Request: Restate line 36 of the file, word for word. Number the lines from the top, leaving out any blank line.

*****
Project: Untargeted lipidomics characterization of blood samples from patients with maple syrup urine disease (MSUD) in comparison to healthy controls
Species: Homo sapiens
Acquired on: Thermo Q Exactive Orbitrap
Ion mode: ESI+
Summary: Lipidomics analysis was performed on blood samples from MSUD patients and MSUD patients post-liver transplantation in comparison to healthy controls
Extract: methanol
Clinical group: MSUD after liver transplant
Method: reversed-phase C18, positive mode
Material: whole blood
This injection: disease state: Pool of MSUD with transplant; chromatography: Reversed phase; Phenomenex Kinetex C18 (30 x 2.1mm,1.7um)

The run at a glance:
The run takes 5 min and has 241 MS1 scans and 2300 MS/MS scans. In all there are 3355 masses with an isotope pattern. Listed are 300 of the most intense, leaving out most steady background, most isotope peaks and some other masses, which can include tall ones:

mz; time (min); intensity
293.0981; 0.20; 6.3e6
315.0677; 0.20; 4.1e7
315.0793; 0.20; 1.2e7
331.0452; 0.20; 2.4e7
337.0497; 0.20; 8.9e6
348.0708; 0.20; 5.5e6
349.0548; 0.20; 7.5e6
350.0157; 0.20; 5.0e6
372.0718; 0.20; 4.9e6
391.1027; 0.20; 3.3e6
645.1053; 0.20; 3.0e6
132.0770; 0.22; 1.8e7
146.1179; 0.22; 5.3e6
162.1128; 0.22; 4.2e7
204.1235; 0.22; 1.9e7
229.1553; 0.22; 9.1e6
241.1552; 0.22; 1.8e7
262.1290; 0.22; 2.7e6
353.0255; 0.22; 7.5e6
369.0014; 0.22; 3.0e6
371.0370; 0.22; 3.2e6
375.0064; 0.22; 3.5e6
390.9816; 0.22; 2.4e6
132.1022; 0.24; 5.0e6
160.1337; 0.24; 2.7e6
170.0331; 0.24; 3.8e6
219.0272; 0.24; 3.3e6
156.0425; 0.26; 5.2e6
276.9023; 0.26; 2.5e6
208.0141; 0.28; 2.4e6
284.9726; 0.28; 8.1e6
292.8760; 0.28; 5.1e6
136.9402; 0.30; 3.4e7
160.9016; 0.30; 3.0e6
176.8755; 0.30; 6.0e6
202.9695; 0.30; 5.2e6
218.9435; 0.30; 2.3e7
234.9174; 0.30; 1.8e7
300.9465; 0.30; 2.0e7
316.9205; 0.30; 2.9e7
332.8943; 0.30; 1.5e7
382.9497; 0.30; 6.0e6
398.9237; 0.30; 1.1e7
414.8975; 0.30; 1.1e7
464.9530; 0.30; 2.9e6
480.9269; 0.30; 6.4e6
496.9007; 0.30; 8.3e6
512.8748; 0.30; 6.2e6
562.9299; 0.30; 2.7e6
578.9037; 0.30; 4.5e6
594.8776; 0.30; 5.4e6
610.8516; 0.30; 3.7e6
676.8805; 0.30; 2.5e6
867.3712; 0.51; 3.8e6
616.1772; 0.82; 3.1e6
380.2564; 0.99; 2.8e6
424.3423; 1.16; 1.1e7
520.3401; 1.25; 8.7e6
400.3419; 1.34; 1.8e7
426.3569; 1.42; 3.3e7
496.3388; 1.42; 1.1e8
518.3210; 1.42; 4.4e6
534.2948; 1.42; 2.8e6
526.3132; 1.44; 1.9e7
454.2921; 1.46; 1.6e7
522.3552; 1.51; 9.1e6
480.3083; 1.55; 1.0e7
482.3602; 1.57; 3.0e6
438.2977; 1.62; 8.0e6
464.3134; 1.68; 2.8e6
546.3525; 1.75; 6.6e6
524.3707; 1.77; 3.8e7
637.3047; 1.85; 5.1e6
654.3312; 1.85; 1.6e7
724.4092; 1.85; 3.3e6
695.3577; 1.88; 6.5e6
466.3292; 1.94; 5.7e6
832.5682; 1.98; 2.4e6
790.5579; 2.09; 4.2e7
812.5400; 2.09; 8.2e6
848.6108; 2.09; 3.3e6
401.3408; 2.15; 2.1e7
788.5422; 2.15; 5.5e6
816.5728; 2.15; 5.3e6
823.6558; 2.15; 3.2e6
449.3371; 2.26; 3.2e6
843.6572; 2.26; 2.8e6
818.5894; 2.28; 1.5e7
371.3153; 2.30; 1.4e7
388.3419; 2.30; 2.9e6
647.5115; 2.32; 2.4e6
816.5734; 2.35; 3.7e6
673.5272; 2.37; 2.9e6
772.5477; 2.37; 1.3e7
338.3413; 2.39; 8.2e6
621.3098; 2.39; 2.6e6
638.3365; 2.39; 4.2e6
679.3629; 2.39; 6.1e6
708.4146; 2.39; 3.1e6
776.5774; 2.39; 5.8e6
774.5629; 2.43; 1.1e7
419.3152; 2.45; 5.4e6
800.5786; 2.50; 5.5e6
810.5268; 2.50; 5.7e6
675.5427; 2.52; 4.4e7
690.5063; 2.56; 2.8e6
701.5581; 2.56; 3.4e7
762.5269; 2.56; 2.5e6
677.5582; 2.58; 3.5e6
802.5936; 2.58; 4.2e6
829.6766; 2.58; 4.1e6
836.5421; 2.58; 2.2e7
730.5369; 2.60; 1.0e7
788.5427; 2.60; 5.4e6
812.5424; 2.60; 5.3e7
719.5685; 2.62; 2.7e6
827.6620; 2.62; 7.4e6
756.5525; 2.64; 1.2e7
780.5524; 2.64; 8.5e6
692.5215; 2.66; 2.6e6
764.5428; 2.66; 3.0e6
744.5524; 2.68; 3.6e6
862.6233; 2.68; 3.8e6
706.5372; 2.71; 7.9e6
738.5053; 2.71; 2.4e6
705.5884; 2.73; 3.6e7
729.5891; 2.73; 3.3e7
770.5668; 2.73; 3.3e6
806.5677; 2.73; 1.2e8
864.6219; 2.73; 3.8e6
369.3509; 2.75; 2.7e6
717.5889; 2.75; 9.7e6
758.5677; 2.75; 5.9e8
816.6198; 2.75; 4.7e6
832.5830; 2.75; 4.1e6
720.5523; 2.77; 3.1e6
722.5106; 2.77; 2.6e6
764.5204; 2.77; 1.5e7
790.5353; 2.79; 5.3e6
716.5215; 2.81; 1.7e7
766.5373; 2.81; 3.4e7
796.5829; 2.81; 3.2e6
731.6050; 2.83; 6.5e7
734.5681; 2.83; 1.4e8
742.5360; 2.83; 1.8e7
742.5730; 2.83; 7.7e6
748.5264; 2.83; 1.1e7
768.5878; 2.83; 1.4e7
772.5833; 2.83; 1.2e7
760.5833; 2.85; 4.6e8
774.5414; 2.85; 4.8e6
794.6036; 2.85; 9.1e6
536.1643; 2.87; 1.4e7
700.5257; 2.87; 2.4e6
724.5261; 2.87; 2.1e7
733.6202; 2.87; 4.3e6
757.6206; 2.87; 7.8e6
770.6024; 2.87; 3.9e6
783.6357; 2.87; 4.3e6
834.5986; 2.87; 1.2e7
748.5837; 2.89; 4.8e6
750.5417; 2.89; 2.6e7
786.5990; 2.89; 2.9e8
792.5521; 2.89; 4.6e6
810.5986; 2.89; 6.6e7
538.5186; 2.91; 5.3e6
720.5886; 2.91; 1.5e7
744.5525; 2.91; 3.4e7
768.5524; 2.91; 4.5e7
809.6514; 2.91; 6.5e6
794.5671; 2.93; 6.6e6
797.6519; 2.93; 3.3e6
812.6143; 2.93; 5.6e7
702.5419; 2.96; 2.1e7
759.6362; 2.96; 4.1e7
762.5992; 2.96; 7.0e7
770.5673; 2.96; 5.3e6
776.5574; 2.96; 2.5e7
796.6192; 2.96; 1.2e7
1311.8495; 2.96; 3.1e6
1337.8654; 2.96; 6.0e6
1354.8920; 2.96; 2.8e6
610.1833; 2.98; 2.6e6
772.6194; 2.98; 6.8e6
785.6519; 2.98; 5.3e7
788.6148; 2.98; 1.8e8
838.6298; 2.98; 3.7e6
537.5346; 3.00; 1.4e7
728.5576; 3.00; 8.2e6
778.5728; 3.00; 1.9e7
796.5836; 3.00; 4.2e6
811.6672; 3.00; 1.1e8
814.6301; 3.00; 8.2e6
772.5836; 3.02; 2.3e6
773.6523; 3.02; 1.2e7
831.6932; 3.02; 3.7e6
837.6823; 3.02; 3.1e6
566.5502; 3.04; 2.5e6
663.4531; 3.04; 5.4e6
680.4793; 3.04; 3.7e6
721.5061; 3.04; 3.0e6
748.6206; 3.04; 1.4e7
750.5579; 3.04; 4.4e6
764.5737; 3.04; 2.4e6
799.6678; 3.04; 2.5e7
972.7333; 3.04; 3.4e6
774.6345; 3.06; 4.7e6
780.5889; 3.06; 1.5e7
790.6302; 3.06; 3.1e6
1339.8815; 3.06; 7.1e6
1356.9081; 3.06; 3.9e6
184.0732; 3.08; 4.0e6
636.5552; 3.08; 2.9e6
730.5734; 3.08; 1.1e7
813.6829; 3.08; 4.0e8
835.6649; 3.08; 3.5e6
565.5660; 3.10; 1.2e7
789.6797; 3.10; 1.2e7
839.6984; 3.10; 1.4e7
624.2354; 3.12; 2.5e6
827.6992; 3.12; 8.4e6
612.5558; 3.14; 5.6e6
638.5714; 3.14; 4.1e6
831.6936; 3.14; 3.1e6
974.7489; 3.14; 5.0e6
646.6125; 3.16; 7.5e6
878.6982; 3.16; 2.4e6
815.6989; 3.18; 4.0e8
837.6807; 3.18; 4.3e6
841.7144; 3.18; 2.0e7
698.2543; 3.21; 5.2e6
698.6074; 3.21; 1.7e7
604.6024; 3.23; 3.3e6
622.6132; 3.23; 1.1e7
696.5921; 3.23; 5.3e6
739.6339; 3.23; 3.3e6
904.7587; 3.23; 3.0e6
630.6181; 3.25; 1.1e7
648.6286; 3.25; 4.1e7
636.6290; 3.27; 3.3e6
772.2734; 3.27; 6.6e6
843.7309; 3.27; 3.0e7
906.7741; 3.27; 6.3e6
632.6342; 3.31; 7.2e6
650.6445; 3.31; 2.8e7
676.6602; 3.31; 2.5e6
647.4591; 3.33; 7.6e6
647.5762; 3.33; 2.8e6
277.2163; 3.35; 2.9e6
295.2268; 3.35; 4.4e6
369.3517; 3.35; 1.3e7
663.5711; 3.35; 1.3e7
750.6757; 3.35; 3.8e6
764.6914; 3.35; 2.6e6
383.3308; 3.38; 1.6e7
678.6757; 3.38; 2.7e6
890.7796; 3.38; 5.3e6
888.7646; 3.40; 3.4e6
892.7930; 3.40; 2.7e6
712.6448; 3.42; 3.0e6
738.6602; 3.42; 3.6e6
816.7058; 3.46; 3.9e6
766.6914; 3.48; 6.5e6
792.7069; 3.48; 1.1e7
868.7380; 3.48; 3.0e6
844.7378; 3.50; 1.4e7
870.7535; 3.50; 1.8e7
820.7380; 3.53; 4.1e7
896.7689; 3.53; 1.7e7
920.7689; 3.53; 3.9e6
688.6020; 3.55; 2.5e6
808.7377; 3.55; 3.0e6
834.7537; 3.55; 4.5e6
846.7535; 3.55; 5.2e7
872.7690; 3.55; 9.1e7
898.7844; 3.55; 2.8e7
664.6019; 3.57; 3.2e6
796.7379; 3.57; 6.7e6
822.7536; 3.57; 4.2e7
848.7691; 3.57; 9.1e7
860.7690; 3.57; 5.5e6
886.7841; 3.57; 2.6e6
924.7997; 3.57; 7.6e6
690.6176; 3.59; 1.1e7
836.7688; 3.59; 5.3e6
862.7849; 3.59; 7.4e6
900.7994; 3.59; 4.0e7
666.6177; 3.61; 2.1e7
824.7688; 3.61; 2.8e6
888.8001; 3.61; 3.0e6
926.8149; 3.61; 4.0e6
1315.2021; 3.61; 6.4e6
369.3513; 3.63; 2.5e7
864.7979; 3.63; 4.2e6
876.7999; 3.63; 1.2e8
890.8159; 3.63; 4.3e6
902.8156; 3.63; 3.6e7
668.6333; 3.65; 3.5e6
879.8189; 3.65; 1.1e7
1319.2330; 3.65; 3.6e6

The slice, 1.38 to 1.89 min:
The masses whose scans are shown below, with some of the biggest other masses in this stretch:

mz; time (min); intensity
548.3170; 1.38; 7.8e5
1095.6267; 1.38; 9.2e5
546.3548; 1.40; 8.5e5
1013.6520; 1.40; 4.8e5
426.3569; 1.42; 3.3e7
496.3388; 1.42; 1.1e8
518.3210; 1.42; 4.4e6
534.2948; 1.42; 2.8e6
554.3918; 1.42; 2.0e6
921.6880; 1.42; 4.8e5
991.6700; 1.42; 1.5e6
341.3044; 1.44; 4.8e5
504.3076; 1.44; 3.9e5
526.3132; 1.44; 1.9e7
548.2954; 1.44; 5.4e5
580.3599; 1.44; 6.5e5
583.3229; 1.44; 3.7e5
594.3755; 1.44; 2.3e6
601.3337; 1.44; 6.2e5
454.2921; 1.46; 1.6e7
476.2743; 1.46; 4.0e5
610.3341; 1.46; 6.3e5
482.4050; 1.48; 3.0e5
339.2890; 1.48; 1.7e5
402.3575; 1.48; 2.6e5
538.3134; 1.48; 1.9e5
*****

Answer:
390.9816; 0.22; 2.4e6